Gene Editing Update: Genetically Modified Primates Are Here!

Incredible progress in the world of gene editing:

  1. Researchers have successfully generated genetically-modified monkey babies!Image
    If you recall, in an earlier post I mentioned a few types of “molecular cursors” whose job it is to find the right place in the DNA out of the whole genome (using a guide RNA to bring it to the right spot) in order to add or delete certain pieces of DNA. Well, using the newest cursor,  CRISPR/Cas9, collaborators from at Nanjing University, the Yunnan Key Laboratory of Primate Biomedical Research and Kunming Biomed International succeeded in making not one but two different precise genetic mutations at once, and what’s more, they confirmed the absence of off-site mutations at other locations where the single guide RNAs (sgRNAs) could feasibly (albeit poorly) bind, which has been a concern with this particular editing system. The mutated embryos were then implanted into the uterus of a surrogate monkey mother and carried to term. See highly technical “graphical abstract” at right (can’t you just picture an undergrad shrinking, copying and pasting those monkeys?), and pic of the babies below.This is the first time that GM primates have been made–which means that we’re closer than ever (although still very far off, for ethical reasons) to creation of genetically modified humans. But the truly revolutionary thing about this achievement is that now we can study human genetic diseases way more effectively, since humans are obviously more closely related to other primates than to rodents such as mice. And the fact that CRISPR/Cas9 successfully made simultaneous mutations at different genes is particularly exciting, because many human genetic diseases result from a combination of genetic mutations, rather than a single one. Read an article on this paper here, or read the actual paper here.
  2. Fine-tuning of the editing process: A Nature Biotechnology paper was just published on May 18, 2014 (two weeks ago!) that analyzed and improved the accuracy of the CRISPR/Cas9 gene editing system. Many scientists (like the ones performing the monkey gene editing above) predict where Cas9 will bind based on where else the guide RNAs might hybridize with the organism’s DNA, and then test each possible off-site target for mutations one-by-freakin’-one. In contrast, the University of Virginia School of Medicine researchers in this study performed a genome-wide analysis of Cas9 binding using a technique called ChIP-Seq, or Chromatin Immunoprecipitation followed by high-throughput DNA sequencing. This accurately and without bias identified all the locations where Cas9 was binding, because it didn’t depend on the sequence of the sgRNA.Dr. Mazhar Adli and team were able to identify several factors that influence Cas9 binding (read the abstract if you’re interested to know what these factors are), which are already helping scientists everywhere design more effective and precise gene editing experiments. In addition, these researchers found that a certain variant of the Cas9 enzyme, while more difficult to use, is much more accurate and introduces far fewer unintended mutations than the wild type enzyme does. Go science!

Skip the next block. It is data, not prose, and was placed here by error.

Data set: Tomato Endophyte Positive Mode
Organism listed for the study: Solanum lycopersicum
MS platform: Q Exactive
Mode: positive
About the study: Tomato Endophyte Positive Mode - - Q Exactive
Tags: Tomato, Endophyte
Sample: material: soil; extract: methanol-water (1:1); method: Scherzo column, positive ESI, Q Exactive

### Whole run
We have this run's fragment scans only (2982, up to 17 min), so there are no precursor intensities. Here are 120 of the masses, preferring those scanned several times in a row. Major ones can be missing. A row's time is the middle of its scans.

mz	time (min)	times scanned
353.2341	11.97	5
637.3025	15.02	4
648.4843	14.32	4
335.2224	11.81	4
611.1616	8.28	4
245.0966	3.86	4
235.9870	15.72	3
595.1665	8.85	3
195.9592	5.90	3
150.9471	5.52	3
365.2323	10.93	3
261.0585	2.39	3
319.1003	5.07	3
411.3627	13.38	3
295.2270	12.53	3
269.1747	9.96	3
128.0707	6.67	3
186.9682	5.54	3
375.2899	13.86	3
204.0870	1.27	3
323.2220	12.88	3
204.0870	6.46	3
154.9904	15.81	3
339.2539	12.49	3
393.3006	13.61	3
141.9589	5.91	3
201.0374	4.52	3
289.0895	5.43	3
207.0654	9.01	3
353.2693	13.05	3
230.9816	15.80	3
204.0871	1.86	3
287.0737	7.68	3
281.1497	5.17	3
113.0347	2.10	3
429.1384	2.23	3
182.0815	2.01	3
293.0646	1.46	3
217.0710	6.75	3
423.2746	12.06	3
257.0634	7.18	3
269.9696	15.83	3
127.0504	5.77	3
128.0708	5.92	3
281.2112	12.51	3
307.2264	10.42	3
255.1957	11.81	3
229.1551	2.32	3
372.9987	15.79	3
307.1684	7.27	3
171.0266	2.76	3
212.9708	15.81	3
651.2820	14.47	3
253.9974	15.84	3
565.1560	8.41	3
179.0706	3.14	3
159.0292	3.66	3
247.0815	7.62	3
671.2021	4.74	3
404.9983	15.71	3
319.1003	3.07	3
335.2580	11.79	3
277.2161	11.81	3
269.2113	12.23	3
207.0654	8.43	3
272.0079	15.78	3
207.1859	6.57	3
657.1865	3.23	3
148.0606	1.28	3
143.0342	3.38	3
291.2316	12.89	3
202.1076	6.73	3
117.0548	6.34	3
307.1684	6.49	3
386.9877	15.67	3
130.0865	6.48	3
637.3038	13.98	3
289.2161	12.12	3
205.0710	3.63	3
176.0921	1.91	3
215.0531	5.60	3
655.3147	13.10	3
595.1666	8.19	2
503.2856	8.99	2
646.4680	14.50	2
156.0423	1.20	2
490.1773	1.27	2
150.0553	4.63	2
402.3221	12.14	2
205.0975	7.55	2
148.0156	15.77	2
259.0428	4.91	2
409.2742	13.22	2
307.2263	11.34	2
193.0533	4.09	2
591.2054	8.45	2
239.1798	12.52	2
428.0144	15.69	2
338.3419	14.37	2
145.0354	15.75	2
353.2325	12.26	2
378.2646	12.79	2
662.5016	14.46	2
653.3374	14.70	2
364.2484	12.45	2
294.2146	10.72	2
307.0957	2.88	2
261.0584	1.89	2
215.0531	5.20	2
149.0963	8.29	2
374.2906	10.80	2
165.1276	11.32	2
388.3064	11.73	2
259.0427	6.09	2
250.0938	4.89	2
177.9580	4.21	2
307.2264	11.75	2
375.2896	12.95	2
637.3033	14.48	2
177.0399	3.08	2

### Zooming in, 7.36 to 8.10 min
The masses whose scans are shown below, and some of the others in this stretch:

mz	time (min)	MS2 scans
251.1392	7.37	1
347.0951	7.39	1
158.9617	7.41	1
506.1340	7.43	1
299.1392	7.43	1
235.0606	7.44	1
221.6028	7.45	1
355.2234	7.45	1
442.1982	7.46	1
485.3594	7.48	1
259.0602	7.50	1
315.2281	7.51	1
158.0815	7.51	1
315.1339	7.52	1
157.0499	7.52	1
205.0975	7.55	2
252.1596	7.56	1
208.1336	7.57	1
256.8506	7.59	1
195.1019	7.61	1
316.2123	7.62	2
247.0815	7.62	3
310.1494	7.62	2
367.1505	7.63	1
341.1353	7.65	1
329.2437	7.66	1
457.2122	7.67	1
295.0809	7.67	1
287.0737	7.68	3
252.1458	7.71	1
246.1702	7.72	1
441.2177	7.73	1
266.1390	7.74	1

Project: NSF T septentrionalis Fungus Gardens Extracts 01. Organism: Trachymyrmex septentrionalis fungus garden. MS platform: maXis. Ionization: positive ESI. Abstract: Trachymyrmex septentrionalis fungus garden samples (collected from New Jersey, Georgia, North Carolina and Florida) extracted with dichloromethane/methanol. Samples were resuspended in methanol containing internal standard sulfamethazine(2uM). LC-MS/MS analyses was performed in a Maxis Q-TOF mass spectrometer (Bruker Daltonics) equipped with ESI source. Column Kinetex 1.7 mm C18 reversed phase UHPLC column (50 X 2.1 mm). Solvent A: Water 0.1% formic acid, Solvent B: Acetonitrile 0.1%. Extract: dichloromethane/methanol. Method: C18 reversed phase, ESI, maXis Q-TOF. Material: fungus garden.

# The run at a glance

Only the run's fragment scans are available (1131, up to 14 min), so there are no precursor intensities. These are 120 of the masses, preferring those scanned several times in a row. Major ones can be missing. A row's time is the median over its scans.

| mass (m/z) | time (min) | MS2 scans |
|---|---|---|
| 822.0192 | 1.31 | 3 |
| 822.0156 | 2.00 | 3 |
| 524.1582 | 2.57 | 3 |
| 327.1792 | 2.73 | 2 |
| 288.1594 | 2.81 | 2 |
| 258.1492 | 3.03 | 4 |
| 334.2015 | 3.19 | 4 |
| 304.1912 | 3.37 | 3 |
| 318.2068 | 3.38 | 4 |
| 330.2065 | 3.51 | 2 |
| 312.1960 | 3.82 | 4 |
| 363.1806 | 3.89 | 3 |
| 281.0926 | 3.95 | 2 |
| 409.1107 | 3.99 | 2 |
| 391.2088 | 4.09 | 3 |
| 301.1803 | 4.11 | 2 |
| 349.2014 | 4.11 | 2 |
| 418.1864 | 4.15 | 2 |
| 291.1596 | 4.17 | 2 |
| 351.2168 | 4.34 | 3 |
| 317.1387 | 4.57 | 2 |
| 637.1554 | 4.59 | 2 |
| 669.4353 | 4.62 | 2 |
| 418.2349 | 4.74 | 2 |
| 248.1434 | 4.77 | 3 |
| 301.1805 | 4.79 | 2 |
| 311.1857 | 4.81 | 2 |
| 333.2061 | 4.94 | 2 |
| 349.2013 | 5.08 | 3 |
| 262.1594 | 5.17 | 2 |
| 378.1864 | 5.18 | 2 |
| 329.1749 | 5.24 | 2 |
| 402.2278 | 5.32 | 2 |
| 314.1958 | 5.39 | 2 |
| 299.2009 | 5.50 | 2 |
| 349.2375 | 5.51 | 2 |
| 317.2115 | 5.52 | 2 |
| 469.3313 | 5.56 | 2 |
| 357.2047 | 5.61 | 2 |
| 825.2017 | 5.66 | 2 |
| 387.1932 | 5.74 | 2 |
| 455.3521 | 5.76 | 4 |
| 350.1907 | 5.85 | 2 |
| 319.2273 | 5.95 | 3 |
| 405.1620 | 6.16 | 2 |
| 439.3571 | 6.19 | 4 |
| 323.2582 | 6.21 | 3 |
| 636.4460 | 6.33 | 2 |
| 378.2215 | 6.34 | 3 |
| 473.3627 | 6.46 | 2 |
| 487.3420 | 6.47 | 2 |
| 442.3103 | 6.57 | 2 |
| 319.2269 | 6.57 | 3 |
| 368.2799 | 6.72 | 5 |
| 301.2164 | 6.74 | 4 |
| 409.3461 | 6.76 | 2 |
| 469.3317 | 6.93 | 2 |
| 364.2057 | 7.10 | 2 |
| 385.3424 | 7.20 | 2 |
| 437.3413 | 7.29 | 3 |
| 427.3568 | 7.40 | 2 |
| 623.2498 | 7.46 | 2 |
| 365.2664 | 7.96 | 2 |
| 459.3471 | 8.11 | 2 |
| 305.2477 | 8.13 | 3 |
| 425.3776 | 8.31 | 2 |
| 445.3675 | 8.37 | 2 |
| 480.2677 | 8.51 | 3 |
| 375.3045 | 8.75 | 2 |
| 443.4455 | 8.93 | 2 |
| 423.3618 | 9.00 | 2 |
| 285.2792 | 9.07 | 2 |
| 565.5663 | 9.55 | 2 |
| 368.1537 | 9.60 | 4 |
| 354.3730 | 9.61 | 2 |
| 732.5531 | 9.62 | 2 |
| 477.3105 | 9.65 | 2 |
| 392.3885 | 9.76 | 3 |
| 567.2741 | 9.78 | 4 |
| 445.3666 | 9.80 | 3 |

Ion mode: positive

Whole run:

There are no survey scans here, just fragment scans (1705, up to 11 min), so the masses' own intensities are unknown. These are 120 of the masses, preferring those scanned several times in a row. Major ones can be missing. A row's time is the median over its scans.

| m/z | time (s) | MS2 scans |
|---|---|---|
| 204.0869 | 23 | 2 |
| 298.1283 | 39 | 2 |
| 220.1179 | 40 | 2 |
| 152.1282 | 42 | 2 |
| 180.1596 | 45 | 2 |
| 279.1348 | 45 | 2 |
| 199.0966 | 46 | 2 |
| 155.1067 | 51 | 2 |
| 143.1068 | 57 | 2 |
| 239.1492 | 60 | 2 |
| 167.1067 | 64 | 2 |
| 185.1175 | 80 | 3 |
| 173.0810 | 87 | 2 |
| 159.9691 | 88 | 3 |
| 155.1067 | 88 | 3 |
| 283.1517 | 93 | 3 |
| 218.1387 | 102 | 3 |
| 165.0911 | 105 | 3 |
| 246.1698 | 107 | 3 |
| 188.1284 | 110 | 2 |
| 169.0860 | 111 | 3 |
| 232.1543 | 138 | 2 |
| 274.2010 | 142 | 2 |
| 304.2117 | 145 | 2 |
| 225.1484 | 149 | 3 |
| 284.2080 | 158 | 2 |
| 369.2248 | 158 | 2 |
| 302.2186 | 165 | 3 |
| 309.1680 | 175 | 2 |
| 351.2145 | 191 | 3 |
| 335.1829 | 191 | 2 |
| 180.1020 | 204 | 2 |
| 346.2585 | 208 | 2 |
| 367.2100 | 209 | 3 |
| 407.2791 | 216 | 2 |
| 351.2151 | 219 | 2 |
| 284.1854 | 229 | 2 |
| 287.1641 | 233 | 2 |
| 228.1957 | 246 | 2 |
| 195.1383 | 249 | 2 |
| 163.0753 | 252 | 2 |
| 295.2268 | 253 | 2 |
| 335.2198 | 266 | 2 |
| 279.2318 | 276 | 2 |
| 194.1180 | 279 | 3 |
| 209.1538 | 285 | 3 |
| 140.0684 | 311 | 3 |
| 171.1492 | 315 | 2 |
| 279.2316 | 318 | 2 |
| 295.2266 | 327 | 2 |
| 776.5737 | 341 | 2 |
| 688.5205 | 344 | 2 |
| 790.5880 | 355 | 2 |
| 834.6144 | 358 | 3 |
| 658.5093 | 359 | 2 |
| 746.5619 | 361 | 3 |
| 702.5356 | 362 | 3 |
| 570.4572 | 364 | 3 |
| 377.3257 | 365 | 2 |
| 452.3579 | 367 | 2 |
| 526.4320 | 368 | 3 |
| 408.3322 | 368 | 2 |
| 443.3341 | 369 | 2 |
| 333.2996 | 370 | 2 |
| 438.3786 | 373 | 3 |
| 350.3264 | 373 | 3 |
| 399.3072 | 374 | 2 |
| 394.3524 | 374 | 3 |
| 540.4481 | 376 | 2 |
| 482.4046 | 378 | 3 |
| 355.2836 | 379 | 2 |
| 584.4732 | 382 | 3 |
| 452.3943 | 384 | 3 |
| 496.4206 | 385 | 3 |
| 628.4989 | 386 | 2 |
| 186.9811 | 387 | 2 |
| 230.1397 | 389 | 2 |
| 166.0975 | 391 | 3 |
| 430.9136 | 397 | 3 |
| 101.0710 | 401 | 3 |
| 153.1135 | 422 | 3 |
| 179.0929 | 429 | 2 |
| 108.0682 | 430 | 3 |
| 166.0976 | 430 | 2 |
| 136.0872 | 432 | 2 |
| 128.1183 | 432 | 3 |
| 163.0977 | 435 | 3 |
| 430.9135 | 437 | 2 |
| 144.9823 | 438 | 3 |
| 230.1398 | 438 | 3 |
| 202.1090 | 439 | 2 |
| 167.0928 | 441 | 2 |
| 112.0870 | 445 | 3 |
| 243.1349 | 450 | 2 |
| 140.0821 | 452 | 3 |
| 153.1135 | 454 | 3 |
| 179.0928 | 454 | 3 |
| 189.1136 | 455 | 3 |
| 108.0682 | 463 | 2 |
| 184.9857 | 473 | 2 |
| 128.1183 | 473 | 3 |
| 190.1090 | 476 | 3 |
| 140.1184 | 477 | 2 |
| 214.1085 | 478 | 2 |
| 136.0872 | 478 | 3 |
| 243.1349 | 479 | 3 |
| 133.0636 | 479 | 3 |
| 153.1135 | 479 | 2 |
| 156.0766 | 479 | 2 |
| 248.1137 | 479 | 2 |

Read more than you ever cared to know about CRISPR/Cas9 here.

ImageDiscussion Topic: Dr. Adli from University of Virginia found that ChIP-Seq is highly effective at identifying all genomic locations that Cas9 binds during a given gene editing process. I can imagine this method one day being applied to IVF gene editing treatments–any cultured embryos that show presence of undesired mutations would not be selected for transfer to the mother’s uterus. Such a reliable screening process makes gene editing way safer and more practical. Someday it will be inevitably proven safe and effective in all organisms, even humans, but that’s not to say it will ever be permitted. Does the good of gene editing outweigh the evil? What laws could we put in place to make sure that it does?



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